For the states that still recognize it, I can’t think of a better month and day to acknowledge Confederate History Month.
The week-long commemoration marking the fall and liberation of Richmond, the evacuation of Petersburg by Lee’s men and its eventual surrender at Appomattox Court House is in full swing. A slew of events marking this important moment in American history are being offered by a wide range of organizations. Taken together these programs offer the public a tapestry of narratives that reflect the many ways in which the events of early April 1865 were experienced.
Such a project is not without its challenges given the strong emotions that often shape the responses of people who are invested in certain narratives of the war. It is easy to focus on moments of conflict, but from what I’ve read thus far I can’t help but conclude that Richmonders and many others are taking full advantage of this opportunity to learn about the many voices that could be heard in this final chapter of the war. [I say this even as I make my way through Greg Downs’s new book. More on this at a later time.] Continue reading “Not Your Grandfather’s ‘Fall of Richmond’”
Today is the 150th anniversary of the battle of Five Forks outside of Petersburg, Virginia. One of the most popular stories from that fight is the gallant defense of the crossroads and mortal wounding of Confederate Colonel William Pegram. To this day Pegram occupies a special place in our collective memory of the war. Like the crossroads he defended, Pegram’s life and legacy bring together a number of important narrative threads, including devotion to the Confederacy, family and God, fearless leadership on the battlefield and a youthful exuberance snuffed out all too soon.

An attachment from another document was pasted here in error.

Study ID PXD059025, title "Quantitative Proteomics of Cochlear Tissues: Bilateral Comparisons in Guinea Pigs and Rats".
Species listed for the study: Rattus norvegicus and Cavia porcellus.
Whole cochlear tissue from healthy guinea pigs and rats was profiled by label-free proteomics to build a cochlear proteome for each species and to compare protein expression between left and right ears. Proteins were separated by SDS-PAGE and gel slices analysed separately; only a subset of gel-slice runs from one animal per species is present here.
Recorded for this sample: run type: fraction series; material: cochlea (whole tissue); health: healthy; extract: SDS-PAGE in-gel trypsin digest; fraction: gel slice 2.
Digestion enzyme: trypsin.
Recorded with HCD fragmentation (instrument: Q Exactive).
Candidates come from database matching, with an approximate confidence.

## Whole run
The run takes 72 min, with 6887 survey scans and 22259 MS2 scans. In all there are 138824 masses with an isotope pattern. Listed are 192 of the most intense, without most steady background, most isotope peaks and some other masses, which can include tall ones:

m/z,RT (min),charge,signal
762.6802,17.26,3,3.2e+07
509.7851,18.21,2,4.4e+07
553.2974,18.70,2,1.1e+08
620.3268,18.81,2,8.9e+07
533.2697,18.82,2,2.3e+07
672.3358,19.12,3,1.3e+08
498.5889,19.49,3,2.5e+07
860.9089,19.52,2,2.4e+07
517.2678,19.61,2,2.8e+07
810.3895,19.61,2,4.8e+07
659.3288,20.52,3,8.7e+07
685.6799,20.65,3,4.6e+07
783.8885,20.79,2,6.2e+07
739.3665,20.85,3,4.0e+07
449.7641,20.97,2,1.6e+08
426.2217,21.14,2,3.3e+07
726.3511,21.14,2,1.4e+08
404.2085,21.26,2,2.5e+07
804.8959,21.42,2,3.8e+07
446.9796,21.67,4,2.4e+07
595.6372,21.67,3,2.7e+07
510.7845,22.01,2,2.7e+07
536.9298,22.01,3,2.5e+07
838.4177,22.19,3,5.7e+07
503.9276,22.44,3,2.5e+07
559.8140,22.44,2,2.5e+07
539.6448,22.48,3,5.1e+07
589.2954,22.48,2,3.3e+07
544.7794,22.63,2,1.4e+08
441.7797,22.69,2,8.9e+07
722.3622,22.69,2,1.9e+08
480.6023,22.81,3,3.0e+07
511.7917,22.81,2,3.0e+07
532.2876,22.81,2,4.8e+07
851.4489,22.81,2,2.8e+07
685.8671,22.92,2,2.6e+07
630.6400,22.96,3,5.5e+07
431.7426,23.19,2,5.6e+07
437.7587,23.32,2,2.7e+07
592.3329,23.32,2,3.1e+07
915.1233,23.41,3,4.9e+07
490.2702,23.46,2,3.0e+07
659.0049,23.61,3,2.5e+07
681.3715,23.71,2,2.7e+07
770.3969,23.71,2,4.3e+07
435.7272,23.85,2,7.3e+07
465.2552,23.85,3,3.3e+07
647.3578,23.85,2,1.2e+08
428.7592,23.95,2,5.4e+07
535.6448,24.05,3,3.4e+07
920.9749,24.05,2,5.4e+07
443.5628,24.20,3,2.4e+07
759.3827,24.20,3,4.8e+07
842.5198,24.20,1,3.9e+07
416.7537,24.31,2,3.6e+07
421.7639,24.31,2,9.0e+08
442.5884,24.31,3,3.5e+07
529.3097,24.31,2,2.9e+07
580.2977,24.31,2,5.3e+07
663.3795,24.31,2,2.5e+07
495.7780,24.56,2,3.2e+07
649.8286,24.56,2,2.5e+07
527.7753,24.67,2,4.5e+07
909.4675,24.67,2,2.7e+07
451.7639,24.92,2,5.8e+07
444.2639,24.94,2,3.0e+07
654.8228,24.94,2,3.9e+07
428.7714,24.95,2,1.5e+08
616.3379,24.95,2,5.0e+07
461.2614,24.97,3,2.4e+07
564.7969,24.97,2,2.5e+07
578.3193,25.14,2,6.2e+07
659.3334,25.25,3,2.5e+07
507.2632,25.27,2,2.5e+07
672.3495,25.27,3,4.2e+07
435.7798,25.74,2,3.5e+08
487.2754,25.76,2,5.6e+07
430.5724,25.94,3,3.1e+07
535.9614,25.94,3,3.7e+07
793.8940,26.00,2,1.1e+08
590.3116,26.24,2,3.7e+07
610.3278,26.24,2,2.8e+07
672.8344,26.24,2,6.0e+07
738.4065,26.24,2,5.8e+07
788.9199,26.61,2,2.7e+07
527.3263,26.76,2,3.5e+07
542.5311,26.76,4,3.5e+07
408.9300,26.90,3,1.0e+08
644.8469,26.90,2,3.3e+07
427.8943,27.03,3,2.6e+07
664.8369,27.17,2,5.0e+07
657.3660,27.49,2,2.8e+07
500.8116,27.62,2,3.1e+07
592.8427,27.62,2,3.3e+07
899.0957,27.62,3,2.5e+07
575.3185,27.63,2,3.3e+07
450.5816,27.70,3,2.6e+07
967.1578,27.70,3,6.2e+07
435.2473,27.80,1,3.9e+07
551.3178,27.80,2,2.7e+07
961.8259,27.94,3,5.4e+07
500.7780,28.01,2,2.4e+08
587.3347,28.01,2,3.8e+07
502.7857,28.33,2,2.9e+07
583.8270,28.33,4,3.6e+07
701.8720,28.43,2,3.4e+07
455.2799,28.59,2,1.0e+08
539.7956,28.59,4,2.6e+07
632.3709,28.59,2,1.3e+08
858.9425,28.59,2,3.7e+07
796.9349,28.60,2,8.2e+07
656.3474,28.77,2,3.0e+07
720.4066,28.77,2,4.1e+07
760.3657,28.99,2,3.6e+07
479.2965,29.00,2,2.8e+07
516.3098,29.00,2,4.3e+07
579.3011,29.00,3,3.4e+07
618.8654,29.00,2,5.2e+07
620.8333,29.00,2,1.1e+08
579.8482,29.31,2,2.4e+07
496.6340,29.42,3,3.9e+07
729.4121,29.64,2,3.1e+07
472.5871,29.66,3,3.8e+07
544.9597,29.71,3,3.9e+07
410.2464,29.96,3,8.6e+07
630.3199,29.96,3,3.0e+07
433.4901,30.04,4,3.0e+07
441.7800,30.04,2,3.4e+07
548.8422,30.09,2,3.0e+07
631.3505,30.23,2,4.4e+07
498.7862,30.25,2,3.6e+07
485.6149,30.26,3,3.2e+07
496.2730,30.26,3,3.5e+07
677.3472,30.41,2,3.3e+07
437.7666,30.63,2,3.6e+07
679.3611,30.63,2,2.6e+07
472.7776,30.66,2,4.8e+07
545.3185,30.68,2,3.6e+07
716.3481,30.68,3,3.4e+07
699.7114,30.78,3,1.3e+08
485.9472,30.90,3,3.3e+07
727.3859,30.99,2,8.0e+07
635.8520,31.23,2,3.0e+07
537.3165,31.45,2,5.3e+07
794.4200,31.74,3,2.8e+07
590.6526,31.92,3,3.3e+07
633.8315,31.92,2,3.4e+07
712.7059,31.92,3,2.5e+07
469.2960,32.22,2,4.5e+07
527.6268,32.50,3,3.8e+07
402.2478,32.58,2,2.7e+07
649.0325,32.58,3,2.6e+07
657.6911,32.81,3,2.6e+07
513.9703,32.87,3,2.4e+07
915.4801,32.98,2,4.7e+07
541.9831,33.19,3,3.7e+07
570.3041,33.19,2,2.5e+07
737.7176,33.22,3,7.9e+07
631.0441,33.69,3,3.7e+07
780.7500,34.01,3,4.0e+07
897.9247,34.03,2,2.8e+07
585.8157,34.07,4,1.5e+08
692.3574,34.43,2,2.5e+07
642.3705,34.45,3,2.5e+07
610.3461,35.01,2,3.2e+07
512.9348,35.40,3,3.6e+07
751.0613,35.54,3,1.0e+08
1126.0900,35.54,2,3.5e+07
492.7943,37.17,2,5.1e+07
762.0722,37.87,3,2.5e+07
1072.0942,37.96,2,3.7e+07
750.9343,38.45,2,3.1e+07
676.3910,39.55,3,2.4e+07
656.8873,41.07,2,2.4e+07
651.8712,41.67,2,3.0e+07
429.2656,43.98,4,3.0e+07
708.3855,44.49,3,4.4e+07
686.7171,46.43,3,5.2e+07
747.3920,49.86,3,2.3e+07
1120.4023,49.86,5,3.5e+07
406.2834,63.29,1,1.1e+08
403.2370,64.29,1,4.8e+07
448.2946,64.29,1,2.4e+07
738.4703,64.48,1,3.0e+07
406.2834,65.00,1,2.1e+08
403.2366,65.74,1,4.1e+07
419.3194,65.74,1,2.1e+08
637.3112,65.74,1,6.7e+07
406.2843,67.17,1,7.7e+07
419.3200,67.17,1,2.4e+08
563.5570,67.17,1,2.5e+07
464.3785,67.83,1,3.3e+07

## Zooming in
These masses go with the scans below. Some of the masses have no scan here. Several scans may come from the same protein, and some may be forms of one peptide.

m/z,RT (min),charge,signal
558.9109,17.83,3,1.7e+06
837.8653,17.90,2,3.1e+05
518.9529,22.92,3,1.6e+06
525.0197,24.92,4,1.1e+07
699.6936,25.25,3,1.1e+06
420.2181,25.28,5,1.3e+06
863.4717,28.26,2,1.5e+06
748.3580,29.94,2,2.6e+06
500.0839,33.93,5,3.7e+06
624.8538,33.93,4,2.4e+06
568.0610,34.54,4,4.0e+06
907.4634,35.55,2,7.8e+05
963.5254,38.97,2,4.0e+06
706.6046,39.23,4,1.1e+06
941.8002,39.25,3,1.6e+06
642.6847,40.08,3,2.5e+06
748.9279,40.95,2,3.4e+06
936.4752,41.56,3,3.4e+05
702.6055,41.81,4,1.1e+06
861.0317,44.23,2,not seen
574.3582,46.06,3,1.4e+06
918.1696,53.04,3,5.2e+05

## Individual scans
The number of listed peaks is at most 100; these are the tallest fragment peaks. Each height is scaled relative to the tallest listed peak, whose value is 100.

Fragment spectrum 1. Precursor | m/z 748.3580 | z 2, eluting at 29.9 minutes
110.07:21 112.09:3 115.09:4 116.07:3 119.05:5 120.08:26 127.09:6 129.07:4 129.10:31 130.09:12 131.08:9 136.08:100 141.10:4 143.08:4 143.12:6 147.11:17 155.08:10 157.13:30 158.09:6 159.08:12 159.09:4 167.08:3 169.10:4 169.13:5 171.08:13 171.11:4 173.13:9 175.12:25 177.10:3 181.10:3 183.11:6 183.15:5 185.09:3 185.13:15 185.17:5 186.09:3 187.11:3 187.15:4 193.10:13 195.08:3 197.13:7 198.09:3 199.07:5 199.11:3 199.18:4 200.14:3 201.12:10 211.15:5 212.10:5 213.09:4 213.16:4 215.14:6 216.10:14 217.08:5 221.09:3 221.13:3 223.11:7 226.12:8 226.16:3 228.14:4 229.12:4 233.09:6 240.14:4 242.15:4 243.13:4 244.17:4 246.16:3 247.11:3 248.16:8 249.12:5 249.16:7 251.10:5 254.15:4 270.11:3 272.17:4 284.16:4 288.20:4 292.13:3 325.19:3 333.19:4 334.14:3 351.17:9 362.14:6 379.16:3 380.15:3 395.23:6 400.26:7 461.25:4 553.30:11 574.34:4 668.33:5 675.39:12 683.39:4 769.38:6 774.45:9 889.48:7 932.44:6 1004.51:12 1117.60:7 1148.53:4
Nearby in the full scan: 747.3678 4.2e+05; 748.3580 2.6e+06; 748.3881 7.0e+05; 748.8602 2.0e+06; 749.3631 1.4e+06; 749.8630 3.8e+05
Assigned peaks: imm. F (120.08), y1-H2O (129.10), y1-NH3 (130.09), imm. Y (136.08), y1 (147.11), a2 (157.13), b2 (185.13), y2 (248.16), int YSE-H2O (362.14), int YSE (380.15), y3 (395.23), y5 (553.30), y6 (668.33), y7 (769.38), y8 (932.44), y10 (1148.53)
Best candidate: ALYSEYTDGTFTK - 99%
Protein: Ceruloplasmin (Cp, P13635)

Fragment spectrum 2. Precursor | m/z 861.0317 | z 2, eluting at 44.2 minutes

William McCabe’s description of Pegram’s injury and death is incredibly moving and as a close to what a “good death” should involve in war. It is easy to get wrapped up in a narrative that celebrates young Pegram’s character and martial valor. He is, indeed, an appealing young man. At the same time we should not look beyond the cause for which he never lost sight of during his four years in the Confederate army. His commitment to the Confederacy and his willingness to expose himself on the battlefield time and time again and even after the point where many believed the cause was lost were a function of firm devotion. Continue reading “The Death of a Colonel and a Cause”
It’s a question that has come to frame Civil War era studies more and more over the past few decades. I pose the question to my students to help them think about both continuity and change throughout the decade and beyond. The question certainly has pedagogical value.
Now I pose the question to all of you.
What are the interpretive benefits and/or pitfalls to understanding the war as ending in the spring of 1865 as opposed to a longer war that may have taken a different form?
I have some thoughts about this, which I will share in due time.
What I wouldn’t give to be in Richmond, Virginia this coming week for the 150th anniversary of the city’s fall and liberation. There are a wide range of events planned by the National Park Service and a host of other organizations. It’s a fitting way to end the sesquicentennial in Virginia given its track record over the past few years. No state has done more nor has devoted more resources to the sesquicentennial.
In the Richmond Times-Dispatch this weekend Katherine Calos interviewed a number of people involved in sesquicentennial planning throughout Virginia and Richmond specifically. Their thoughts reflect the many differences between the centennial and sesquicentennial and the continued challenges associated with its interpretation and commemoration. Continue reading “Commemorating Richmond’s Fall and Liberation”